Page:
Big Tech Companies: Time For A Breakup?
Founder @ NowSourcing. Contributor @ Hackernoon, Advisor @GoogleSmallBiz, Podcaster, infographics
The 5 tech companies we will discuss are referred to as FAAMG: Facebook, Amazon, Apple, Microsoft, and Google. The earned revenues of those tech companies equated to 68% of US GDP growth in 2018. In terms of global traffic, Google, YouTube (which is owned by Google), and Facebook are the three most visited websites. With this, comes enormous power. For example, in terms of global traffic share, Facebook-owned sites controlled a huge segment of social media and messaging.
This is a great time to discuss which tech companies own what - in order of FAAMG listing. Facebook owns WhatsApp and Instagram, and Amazon owns Whole Foods and Zappos. Apple owns Shazam, Beats Electronics, and Siri Technologies. Additionally, Microsoft has made ten acquisitions valued over 1 billion dollars: Skype, LinkedIn, Nokia’s mobile/devices division, and more. Lastly, Google - now referred to as Alphabet - owns YouTube, as previously mentioned, Waze, DoubleClick, Nest, and more.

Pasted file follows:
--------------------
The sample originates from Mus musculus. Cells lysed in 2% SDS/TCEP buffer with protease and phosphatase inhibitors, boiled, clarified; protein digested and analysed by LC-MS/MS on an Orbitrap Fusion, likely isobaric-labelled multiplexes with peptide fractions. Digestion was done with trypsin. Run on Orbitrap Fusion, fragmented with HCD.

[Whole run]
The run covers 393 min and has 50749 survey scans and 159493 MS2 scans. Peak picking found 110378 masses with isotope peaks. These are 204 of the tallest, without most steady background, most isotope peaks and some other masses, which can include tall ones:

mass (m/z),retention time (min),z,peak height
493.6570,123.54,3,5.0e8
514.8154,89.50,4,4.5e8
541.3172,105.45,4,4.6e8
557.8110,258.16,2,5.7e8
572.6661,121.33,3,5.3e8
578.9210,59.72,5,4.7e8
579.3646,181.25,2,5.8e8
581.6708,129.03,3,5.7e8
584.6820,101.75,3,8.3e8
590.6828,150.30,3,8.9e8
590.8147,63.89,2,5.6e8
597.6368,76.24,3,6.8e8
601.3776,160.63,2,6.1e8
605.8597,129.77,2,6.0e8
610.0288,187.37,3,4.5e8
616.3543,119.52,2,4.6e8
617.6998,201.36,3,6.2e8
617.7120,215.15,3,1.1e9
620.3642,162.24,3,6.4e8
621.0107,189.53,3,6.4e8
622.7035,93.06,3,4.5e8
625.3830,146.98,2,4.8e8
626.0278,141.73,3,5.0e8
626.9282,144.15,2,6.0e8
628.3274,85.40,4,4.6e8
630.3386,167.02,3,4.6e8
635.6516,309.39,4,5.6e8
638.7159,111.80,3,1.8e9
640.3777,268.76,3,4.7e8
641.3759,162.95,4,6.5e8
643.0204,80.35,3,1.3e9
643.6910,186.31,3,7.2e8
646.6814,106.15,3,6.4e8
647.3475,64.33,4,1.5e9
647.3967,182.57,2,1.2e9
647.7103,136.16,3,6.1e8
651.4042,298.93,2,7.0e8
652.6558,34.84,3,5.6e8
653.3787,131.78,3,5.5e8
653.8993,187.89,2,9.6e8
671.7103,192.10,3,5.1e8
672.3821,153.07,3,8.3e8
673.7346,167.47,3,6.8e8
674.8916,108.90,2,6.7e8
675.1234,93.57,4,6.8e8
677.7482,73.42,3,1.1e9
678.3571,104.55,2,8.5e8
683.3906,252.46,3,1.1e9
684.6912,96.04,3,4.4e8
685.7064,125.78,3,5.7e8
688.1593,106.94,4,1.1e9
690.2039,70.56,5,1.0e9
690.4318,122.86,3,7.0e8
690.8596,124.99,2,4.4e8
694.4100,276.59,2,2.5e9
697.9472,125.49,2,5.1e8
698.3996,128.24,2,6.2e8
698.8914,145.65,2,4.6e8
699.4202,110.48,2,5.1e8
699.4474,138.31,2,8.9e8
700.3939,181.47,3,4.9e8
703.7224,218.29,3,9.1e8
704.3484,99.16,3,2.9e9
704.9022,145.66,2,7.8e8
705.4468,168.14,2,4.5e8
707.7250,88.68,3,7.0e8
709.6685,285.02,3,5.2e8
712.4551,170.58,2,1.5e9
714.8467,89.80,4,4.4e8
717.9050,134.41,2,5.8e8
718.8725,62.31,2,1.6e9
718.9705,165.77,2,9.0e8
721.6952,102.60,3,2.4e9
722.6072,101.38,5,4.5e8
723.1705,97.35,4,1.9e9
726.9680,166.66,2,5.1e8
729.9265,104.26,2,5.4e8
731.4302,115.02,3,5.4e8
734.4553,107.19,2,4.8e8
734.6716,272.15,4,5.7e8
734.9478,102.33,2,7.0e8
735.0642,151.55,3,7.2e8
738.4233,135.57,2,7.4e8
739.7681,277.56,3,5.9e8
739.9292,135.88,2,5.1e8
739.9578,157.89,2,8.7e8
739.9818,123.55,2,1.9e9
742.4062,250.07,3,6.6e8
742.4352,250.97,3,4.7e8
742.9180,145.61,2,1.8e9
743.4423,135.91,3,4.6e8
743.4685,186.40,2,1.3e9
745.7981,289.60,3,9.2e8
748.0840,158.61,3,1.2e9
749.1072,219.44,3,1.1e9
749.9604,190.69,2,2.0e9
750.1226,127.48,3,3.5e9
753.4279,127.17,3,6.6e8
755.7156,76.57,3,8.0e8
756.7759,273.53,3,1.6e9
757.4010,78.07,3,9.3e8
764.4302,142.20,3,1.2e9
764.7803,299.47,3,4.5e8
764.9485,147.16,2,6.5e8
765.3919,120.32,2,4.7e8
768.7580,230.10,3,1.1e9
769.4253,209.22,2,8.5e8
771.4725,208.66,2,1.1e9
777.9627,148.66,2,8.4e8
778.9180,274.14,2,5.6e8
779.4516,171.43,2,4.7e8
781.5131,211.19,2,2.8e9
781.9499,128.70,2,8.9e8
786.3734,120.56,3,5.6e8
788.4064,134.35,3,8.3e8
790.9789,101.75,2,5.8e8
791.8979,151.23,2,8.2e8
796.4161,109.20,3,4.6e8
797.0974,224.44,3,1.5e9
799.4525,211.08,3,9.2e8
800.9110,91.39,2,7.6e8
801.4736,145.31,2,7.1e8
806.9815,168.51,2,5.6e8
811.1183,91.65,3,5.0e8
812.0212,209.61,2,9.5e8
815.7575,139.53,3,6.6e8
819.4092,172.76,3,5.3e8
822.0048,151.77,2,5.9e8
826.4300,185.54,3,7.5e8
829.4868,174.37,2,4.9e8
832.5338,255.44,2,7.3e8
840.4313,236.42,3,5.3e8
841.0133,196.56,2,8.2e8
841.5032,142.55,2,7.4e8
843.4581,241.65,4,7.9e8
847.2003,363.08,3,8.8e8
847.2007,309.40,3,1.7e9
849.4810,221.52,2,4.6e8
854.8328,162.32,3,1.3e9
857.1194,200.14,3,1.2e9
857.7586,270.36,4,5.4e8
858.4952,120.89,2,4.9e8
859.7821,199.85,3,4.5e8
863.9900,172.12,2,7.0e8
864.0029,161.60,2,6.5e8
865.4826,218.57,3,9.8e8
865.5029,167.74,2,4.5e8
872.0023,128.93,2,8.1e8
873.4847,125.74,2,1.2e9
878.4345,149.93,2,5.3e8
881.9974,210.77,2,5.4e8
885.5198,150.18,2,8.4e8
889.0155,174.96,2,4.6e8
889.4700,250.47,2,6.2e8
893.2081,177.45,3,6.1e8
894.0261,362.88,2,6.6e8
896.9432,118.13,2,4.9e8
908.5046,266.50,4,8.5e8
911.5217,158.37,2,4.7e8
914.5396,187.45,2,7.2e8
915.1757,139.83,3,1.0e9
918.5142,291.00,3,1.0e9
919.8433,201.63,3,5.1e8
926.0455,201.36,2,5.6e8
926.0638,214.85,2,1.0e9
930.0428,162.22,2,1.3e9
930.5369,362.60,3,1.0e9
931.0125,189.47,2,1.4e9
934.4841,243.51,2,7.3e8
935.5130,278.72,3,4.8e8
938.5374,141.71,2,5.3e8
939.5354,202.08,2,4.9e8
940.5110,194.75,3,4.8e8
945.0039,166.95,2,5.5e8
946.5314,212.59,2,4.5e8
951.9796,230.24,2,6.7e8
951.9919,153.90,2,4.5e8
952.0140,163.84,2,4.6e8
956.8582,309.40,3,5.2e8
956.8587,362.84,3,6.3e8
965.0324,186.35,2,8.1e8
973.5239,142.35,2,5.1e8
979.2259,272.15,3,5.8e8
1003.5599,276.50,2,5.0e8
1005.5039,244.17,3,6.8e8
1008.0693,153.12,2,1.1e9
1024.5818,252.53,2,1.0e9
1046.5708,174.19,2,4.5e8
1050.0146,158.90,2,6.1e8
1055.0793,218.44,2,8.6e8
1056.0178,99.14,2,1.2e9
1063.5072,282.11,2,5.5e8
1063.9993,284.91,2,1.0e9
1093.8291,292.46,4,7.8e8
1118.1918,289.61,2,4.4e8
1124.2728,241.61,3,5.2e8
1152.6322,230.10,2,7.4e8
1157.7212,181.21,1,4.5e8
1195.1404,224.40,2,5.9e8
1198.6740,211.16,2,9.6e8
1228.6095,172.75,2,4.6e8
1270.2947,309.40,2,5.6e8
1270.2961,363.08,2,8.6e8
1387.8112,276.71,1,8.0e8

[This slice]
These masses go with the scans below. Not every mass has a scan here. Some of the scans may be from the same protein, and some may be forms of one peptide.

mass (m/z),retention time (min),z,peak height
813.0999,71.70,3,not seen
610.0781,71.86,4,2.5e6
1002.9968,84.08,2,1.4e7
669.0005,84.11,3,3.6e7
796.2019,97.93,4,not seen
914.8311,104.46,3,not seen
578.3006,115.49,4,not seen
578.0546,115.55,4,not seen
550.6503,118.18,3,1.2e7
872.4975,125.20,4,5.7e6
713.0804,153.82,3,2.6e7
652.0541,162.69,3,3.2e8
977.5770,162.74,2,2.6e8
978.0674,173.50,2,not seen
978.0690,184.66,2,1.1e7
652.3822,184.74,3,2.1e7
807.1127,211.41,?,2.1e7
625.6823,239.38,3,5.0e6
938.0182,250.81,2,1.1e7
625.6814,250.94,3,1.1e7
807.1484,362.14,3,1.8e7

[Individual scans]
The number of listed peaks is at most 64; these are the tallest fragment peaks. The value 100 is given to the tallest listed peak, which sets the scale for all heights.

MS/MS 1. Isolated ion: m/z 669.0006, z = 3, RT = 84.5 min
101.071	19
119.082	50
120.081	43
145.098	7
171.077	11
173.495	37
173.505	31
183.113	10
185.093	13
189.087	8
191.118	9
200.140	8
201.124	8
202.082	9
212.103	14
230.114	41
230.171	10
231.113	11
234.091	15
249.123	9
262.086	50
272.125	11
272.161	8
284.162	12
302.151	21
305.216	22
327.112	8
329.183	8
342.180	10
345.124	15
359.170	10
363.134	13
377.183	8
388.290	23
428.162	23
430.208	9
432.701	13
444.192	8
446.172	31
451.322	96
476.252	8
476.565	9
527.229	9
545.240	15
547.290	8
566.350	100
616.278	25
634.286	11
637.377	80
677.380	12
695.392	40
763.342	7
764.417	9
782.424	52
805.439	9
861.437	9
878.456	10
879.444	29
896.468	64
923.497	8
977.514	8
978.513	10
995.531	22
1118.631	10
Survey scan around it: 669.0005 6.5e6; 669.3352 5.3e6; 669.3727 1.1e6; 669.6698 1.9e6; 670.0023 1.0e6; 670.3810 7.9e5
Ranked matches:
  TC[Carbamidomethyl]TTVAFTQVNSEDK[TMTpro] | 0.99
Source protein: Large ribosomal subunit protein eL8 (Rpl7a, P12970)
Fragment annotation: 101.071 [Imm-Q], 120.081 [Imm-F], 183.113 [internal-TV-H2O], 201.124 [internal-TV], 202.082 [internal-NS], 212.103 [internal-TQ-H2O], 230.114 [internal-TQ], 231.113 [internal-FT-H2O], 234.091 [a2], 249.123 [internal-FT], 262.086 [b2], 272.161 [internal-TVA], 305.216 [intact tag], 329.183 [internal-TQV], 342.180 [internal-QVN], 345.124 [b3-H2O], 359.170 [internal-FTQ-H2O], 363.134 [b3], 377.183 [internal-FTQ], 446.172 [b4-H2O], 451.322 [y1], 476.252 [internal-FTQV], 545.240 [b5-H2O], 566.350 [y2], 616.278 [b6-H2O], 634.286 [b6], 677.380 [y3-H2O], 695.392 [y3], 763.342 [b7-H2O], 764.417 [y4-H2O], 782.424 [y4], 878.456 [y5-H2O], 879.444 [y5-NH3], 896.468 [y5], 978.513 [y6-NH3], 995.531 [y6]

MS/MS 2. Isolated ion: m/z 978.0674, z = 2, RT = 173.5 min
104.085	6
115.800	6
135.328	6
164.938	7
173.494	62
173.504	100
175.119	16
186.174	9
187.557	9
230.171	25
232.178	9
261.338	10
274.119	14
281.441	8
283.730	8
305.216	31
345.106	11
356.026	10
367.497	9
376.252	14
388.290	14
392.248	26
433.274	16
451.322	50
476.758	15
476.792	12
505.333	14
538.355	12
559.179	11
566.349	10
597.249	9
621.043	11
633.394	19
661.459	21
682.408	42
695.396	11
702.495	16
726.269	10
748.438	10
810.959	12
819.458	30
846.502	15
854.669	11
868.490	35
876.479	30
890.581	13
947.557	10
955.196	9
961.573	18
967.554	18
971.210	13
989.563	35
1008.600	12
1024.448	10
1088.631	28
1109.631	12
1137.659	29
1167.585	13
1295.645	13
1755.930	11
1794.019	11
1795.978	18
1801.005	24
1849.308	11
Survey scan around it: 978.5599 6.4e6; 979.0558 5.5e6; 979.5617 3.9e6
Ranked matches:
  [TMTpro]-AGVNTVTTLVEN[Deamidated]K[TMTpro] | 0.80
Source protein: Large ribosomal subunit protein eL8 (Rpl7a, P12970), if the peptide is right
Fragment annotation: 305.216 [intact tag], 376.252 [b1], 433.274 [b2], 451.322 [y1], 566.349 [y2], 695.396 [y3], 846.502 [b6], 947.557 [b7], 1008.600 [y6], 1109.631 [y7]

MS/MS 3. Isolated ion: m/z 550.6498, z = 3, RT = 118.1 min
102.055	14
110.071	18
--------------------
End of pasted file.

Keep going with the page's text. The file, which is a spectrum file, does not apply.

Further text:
Although Big Tech companies own a string of ultra-valuable subsidiaries, many companies aren’t getting their money’s worth from their investments. In January 2019, SoftBank invested in WeWork, the amount invested: $47 billion. However, by September 2019, investor skepticism led to a potential valuation of as low as $10 billion. This prompted a further $1.5 billion “bailout” investment.”
2 in 3 Americans have the desire for Big Tech to be broken up; but, more than half of Americans are using Big Tech platforms. 9 in 10 use Google Search, 7 in 10 have an active Facebook account, and 2 in 3 have purchased something on Amazon.
There are several outcomes of what the breakup of Big Tech could look like. Tech giants such as Amazon could be broken into separate companies such as “Amazon Marketplace,” “Amazon Basics,” and more. More than this, a Google Search would be treated equally to the weight of other search engines such as Yelp, Yahoo!, Bing, and more.
As Antitrust and Big Tech is gatewaying into politics, it's only a matter of time before Big Tech is broken down. Continue reading for more insights on whether or not Big Tech companies
have grown too big to fail.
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